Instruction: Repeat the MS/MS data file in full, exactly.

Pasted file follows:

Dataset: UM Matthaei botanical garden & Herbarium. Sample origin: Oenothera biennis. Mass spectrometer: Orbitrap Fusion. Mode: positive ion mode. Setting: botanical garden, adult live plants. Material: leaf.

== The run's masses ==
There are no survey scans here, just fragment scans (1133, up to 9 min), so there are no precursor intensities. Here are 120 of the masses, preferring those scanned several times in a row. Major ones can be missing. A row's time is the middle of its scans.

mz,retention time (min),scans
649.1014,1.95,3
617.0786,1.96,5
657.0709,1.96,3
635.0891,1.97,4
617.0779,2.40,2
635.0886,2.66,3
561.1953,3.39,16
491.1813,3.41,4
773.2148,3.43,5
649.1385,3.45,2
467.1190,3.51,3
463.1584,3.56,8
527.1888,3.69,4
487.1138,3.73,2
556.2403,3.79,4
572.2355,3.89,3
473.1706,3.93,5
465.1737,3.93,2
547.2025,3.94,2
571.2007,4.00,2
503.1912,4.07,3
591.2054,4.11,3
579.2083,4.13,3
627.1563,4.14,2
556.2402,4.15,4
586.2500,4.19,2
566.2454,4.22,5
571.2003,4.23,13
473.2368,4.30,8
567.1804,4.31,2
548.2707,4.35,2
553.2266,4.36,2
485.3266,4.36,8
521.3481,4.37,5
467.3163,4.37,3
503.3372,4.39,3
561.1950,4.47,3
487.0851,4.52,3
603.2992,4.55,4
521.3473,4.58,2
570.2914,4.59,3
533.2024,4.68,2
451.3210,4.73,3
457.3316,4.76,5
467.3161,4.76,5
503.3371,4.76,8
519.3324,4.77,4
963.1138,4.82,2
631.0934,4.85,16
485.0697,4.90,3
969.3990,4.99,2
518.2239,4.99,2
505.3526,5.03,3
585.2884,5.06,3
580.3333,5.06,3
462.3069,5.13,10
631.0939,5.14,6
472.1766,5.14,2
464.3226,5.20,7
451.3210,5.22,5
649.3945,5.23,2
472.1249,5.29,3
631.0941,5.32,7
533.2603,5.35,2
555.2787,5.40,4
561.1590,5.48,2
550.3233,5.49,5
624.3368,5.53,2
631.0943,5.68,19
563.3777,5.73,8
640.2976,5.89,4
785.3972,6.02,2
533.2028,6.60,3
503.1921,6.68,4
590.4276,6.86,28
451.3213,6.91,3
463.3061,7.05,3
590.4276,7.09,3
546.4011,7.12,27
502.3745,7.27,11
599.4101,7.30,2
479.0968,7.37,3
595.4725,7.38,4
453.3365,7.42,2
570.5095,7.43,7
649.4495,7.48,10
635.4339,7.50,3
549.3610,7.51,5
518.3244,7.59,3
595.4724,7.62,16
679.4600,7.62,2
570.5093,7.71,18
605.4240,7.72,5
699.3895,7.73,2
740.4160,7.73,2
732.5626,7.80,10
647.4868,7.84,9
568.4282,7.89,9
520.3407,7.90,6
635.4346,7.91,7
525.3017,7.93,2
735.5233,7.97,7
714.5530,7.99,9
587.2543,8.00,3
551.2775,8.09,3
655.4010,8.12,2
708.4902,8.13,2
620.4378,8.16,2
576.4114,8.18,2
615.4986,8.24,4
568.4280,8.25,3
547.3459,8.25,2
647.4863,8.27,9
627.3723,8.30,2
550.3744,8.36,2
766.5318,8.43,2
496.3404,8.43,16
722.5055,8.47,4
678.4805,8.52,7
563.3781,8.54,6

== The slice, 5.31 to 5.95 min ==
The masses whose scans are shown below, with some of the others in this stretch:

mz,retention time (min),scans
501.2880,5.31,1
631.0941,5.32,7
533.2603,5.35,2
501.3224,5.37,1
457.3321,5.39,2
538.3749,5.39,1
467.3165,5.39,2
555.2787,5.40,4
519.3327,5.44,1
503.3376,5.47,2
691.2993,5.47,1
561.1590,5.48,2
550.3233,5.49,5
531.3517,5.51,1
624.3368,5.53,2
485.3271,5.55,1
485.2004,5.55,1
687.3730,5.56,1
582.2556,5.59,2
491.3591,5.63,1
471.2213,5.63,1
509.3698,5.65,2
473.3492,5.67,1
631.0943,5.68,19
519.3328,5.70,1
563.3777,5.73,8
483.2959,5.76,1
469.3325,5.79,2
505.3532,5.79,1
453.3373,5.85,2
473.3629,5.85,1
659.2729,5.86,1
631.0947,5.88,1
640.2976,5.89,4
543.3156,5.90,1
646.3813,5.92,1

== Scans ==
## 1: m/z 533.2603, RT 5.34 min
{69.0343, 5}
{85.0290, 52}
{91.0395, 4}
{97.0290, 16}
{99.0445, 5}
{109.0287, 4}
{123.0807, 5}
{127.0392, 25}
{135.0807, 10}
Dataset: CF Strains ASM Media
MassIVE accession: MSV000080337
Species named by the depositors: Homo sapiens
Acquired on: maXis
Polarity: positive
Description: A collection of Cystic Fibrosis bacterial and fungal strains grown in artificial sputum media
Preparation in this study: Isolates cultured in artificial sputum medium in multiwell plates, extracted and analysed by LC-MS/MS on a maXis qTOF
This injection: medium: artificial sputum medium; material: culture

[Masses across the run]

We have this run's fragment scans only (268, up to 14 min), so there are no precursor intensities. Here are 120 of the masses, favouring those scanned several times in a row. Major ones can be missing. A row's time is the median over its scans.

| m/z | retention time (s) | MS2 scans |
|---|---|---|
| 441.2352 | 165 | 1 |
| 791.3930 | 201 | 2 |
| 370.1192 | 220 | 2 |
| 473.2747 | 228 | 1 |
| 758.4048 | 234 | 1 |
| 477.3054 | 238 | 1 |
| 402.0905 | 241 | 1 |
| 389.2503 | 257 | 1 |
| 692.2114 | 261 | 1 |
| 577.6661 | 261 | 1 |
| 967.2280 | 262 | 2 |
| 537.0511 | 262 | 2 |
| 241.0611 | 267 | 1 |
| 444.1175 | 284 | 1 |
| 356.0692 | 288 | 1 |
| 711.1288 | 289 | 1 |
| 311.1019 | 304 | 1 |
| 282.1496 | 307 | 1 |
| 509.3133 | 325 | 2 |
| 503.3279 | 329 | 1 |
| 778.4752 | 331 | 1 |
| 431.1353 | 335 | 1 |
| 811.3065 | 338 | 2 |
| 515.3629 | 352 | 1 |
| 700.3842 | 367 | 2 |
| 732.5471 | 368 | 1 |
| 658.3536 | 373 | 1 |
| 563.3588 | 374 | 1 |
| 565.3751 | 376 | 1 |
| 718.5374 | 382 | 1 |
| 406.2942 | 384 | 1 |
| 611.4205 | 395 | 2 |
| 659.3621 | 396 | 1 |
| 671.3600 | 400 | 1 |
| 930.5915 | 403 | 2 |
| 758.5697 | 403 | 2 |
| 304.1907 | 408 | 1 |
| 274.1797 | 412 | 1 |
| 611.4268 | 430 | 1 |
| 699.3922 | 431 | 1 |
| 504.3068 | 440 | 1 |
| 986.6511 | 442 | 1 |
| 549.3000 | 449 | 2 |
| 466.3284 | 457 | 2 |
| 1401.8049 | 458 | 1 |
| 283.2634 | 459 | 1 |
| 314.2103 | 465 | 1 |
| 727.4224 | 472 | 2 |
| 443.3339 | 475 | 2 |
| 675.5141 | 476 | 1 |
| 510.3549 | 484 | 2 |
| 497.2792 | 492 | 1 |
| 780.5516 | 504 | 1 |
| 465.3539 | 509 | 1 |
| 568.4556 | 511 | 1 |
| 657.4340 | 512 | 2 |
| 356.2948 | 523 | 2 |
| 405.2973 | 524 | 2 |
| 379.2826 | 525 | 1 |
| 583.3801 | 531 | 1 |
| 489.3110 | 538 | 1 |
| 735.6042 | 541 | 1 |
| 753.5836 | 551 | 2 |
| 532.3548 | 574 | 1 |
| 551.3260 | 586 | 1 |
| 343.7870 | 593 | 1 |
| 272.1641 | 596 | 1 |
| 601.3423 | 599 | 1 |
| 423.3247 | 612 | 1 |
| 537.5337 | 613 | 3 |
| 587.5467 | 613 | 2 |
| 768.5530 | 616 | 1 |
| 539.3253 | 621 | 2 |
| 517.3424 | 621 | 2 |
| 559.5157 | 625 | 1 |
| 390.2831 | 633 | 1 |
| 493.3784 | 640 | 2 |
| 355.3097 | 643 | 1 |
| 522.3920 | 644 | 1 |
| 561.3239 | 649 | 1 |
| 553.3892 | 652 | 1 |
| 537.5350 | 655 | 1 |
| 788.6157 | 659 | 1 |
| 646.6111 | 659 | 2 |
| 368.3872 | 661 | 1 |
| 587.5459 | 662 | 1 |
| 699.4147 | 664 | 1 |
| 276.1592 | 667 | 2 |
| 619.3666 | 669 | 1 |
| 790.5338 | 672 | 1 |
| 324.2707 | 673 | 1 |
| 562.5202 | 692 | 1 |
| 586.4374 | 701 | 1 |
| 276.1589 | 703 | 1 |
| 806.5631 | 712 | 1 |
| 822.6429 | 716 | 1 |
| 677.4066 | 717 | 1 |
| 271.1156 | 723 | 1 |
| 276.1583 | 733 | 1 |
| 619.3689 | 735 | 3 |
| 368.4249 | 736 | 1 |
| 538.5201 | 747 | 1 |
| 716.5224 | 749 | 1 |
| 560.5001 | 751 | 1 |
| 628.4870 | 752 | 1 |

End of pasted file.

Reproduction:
Dataset: UM Matthaei botanical garden & Herbarium. Sample origin: Oenothera biennis. Mass spectrometer: Orbitrap Fusion. Mode: positive ion mode. Setting: botanical garden, adult live plants. Material: leaf.

== The run's masses ==
There are no survey scans here, just fragment scans (1133, up to 9 min), so there are no precursor intensities. Here are 120 of the masses, preferring those scanned several times in a row. Major ones can be missing. A row's time is the middle of its scans.

mz,retention time (min),scans
649.1014,1.95,3
617.0786,1.96,5
657.0709,1.96,3
635.0891,1.97,4
617.0779,2.40,2
635.0886,2.66,3
561.1953,3.39,16
491.1813,3.41,4
773.2148,3.43,5
649.1385,3.45,2
467.1190,3.51,3
463.1584,3.56,8
527.1888,3.69,4
487.1138,3.73,2
556.2403,3.79,4
572.2355,3.89,3
473.1706,3.93,5
465.1737,3.93,2
547.2025,3.94,2
571.2007,4.00,2
503.1912,4.07,3
591.2054,4.11,3
579.2083,4.13,3
627.1563,4.14,2
556.2402,4.15,4
586.2500,4.19,2
566.2454,4.22,5
571.2003,4.23,13
473.2368,4.30,8
567.1804,4.31,2
548.2707,4.35,2
553.2266,4.36,2
485.3266,4.36,8
521.3481,4.37,5
467.3163,4.37,3
503.3372,4.39,3
561.1950,4.47,3
487.0851,4.52,3
603.2992,4.55,4
521.3473,4.58,2
570.2914,4.59,3
533.2024,4.68,2
451.3210,4.73,3
457.3316,4.76,5
467.3161,4.76,5
503.3371,4.76,8
519.3324,4.77,4
963.1138,4.82,2
631.0934,4.85,16
485.0697,4.90,3
969.3990,4.99,2
518.2239,4.99,2
505.3526,5.03,3
585.2884,5.06,3
580.3333,5.06,3
462.3069,5.13,10
631.0939,5.14,6
472.1766,5.14,2
464.3226,5.20,7
451.3210,5.22,5
649.3945,5.23,2
472.1249,5.29,3
631.0941,5.32,7
533.2603,5.35,2
555.2787,5.40,4
561.1590,5.48,2
550.3233,5.49,5
624.3368,5.53,2
631.0943,5.68,19
563.3777,5.73,8
640.2976,5.89,4
785.3972,6.02,2
533.2028,6.60,3
503.1921,6.68,4
590.4276,6.86,28
451.3213,6.91,3
463.3061,7.05,3
590.4276,7.09,3
546.4011,7.12,27
502.3745,7.27,11
599.4101,7.30,2
479.0968,7.37,3
595.4725,7.38,4
453.3365,7.42,2
570.5095,7.43,7
649.4495,7.48,10
635.4339,7.50,3
549.3610,7.51,5
518.3244,7.59,3
595.4724,7.62,16
679.4600,7.62,2
570.5093,7.71,18
605.4240,7.72,5
699.3895,7.73,2
740.4160,7.73,2
732.5626,7.80,10
647.4868,7.84,9
568.4282,7.89,9
520.3407,7.90,6
635.4346,7.91,7
525.3017,7.93,2
735.5233,7.97,7
714.5530,7.99,9
587.2543,8.00,3
551.2775,8.09,3
655.4010,8.12,2
708.4902,8.13,2
620.4378,8.16,2
576.4114,8.18,2
615.4986,8.24,4
568.4280,8.25,3
547.3459,8.25,2
647.4863,8.27,9
627.3723,8.30,2
550.3744,8.36,2
766.5318,8.43,2
496.3404,8.43,16
722.5055,8.47,4
678.4805,8.52,7
563.3781,8.54,6

== The slice, 5.31 to 5.95 min ==
The masses whose scans are shown below, with some of the others in this stretch:

mz,retention time (min),scans
501.2880,5.31,1
631.0941,5.32,7
533.2603,5.35,2
501.3224,5.37,1
457.3321,5.39,2
538.3749,5.39,1
467.3165,5.39,2
555.2787,5.40,4
519.3327,5.44,1
503.3376,5.47,2
691.2993,5.47,1
561.1590,5.48,2
550.3233,5.49,5
531.3517,5.51,1
624.3368,5.53,2
485.3271,5.55,1
485.2004,5.55,1
687.3730,5.56,1
582.2556,5.59,2
491.3591,5.63,1
471.2213,5.63,1
509.3698,5.65,2
473.3492,5.67,1
631.0943,5.68,19
519.3328,5.70,1
563.3777,5.73,8
483.2959,5.76,1
469.3325,5.79,2
505.3532,5.79,1
453.3373,5.85,2
473.3629,5.85,1
659.2729,5.86,1
631.0947,5.88,1
640.2976,5.89,4
543.3156,5.90,1
646.3813,5.92,1

== Scans ==
## 1: m/z 533.2603, RT 5.34 min
{69.0343, 5}
{85.0290, 52}
{91.0395, 4}
{97.0290, 16}
{99.0445, 5}
{109.0287, 4}
{123.0807, 5}
{127.0392, 25}
{135.0807, 10}
Dataset: CF Strains ASM Media
MassIVE accession: MSV000080337
Species named by the depositors: Homo sapiens
Acquired on: maXis
Polarity: positive
Description: A collection of Cystic Fibrosis bacterial and fungal strains grown in artificial sputum media
Preparation in this study: Isolates cultured in artificial sputum medium in multiwell plates, extracted and analysed by LC-MS/MS on a maXis qTOF
This injection: medium: artificial sputum medium; material: culture

[Masses across the run]

We have this run's fragment scans only (268, up to 14 min), so there are no precursor intensities. Here are 120 of the masses, favouring those scanned several times in a row. Major ones can be missing. A row's time is the median over its scans.

| m/z | retention time (s) | MS2 scans |
|---|---|---|
| 441.2352 | 165 | 1 |
| 791.3930 | 201 | 2 |
| 370.1192 | 220 | 2 |
| 473.2747 | 228 | 1 |
| 758.4048 | 234 | 1 |
| 477.3054 | 238 | 1 |
| 402.0905 | 241 | 1 |
| 389.2503 | 257 | 1 |
| 692.2114 | 261 | 1 |
| 577.6661 | 261 | 1 |
| 967.2280 | 262 | 2 |
| 537.0511 | 262 | 2 |
| 241.0611 | 267 | 1 |
| 444.1175 | 284 | 1 |
| 356.0692 | 288 | 1 |
| 711.1288 | 289 | 1 |
| 311.1019 | 304 | 1 |
| 282.1496 | 307 | 1 |
| 509.3133 | 325 | 2 |
| 503.3279 | 329 | 1 |
| 778.4752 | 331 | 1 |
| 431.1353 | 335 | 1 |
| 811.3065 | 338 | 2 |
| 515.3629 | 352 | 1 |
| 700.3842 | 367 | 2 |
| 732.5471 | 368 | 1 |
| 658.3536 | 373 | 1 |
| 563.3588 | 374 | 1 |
| 565.3751 | 376 | 1 |
| 718.5374 | 382 | 1 |
| 406.2942 | 384 | 1 |
| 611.4205 | 395 | 2 |
| 659.3621 | 396 | 1 |
| 671.3600 | 400 | 1 |
| 930.5915 | 403 | 2 |
| 758.5697 | 403 | 2 |
| 304.1907 | 408 | 1 |
| 274.1797 | 412 | 1 |
| 611.4268 | 430 | 1 |
| 699.3922 | 431 | 1 |
| 504.3068 | 440 | 1 |
| 986.6511 | 442 | 1 |
| 549.3000 | 449 | 2 |
| 466.3284 | 457 | 2 |
| 1401.8049 | 458 | 1 |
| 283.2634 | 459 | 1 |
| 314.2103 | 465 | 1 |
| 727.4224 | 472 | 2 |
| 443.3339 | 475 | 2 |
| 675.5141 | 476 | 1 |
| 510.3549 | 484 | 2 |
| 497.2792 | 492 | 1 |
| 780.5516 | 504 | 1 |
| 465.3539 | 509 | 1 |
| 568.4556 | 511 | 1 |
| 657.4340 | 512 | 2 |
| 356.2948 | 523 | 2 |
| 405.2973 | 524 | 2 |
| 379.2826 | 525 | 1 |
| 583.3801 | 531 | 1 |
| 489.3110 | 538 | 1 |
| 735.6042 | 541 | 1 |
| 753.5836 | 551 | 2 |
| 532.3548 | 574 | 1 |
| 551.3260 | 586 | 1 |
| 343.7870 | 593 | 1 |
| 272.1641 | 596 | 1 |
| 601.3423 | 599 | 1 |
| 423.3247 | 612 | 1 |
| 537.5337 | 613 | 3 |
| 587.5467 | 613 | 2 |
| 768.5530 | 616 | 1 |
| 539.3253 | 621 | 2 |
| 517.3424 | 621 | 2 |
| 559.5157 | 625 | 1 |
| 390.2831 | 633 | 1 |
| 493.3784 | 640 | 2 |
| 355.3097 | 643 | 1 |
| 522.3920 | 644 | 1 |
| 561.3239 | 649 | 1 |
| 553.3892 | 652 | 1 |
| 537.5350 | 655 | 1 |
| 788.6157 | 659 | 1 |
| 646.6111 | 659 | 2 |
| 368.3872 | 661 | 1 |
| 587.5459 | 662 | 1 |
| 699.4147 | 664 | 1 |
| 276.1592 | 667 | 2 |
| 619.3666 | 669 | 1 |
| 790.5338 | 672 | 1 |
| 324.2707 | 673 | 1 |
| 562.5202 | 692 | 1 |
| 586.4374 | 701 | 1 |
| 276.1589 | 703 | 1 |
| 806.5631 | 712 | 1 |
| 822.6429 | 716 | 1 |
| 677.4066 | 717 | 1 |
| 271.1156 | 723 | 1 |
| 276.1583 | 733 | 1 |
| 619.3689 | 735 | 3 |
| 368.4249 | 736 | 1 |
| 538.5201 | 747 | 1 |
| 716.5224 | 749 | 1 |
| 560.5001 | 751 | 1 |
| 628.4870 | 752 | 1 |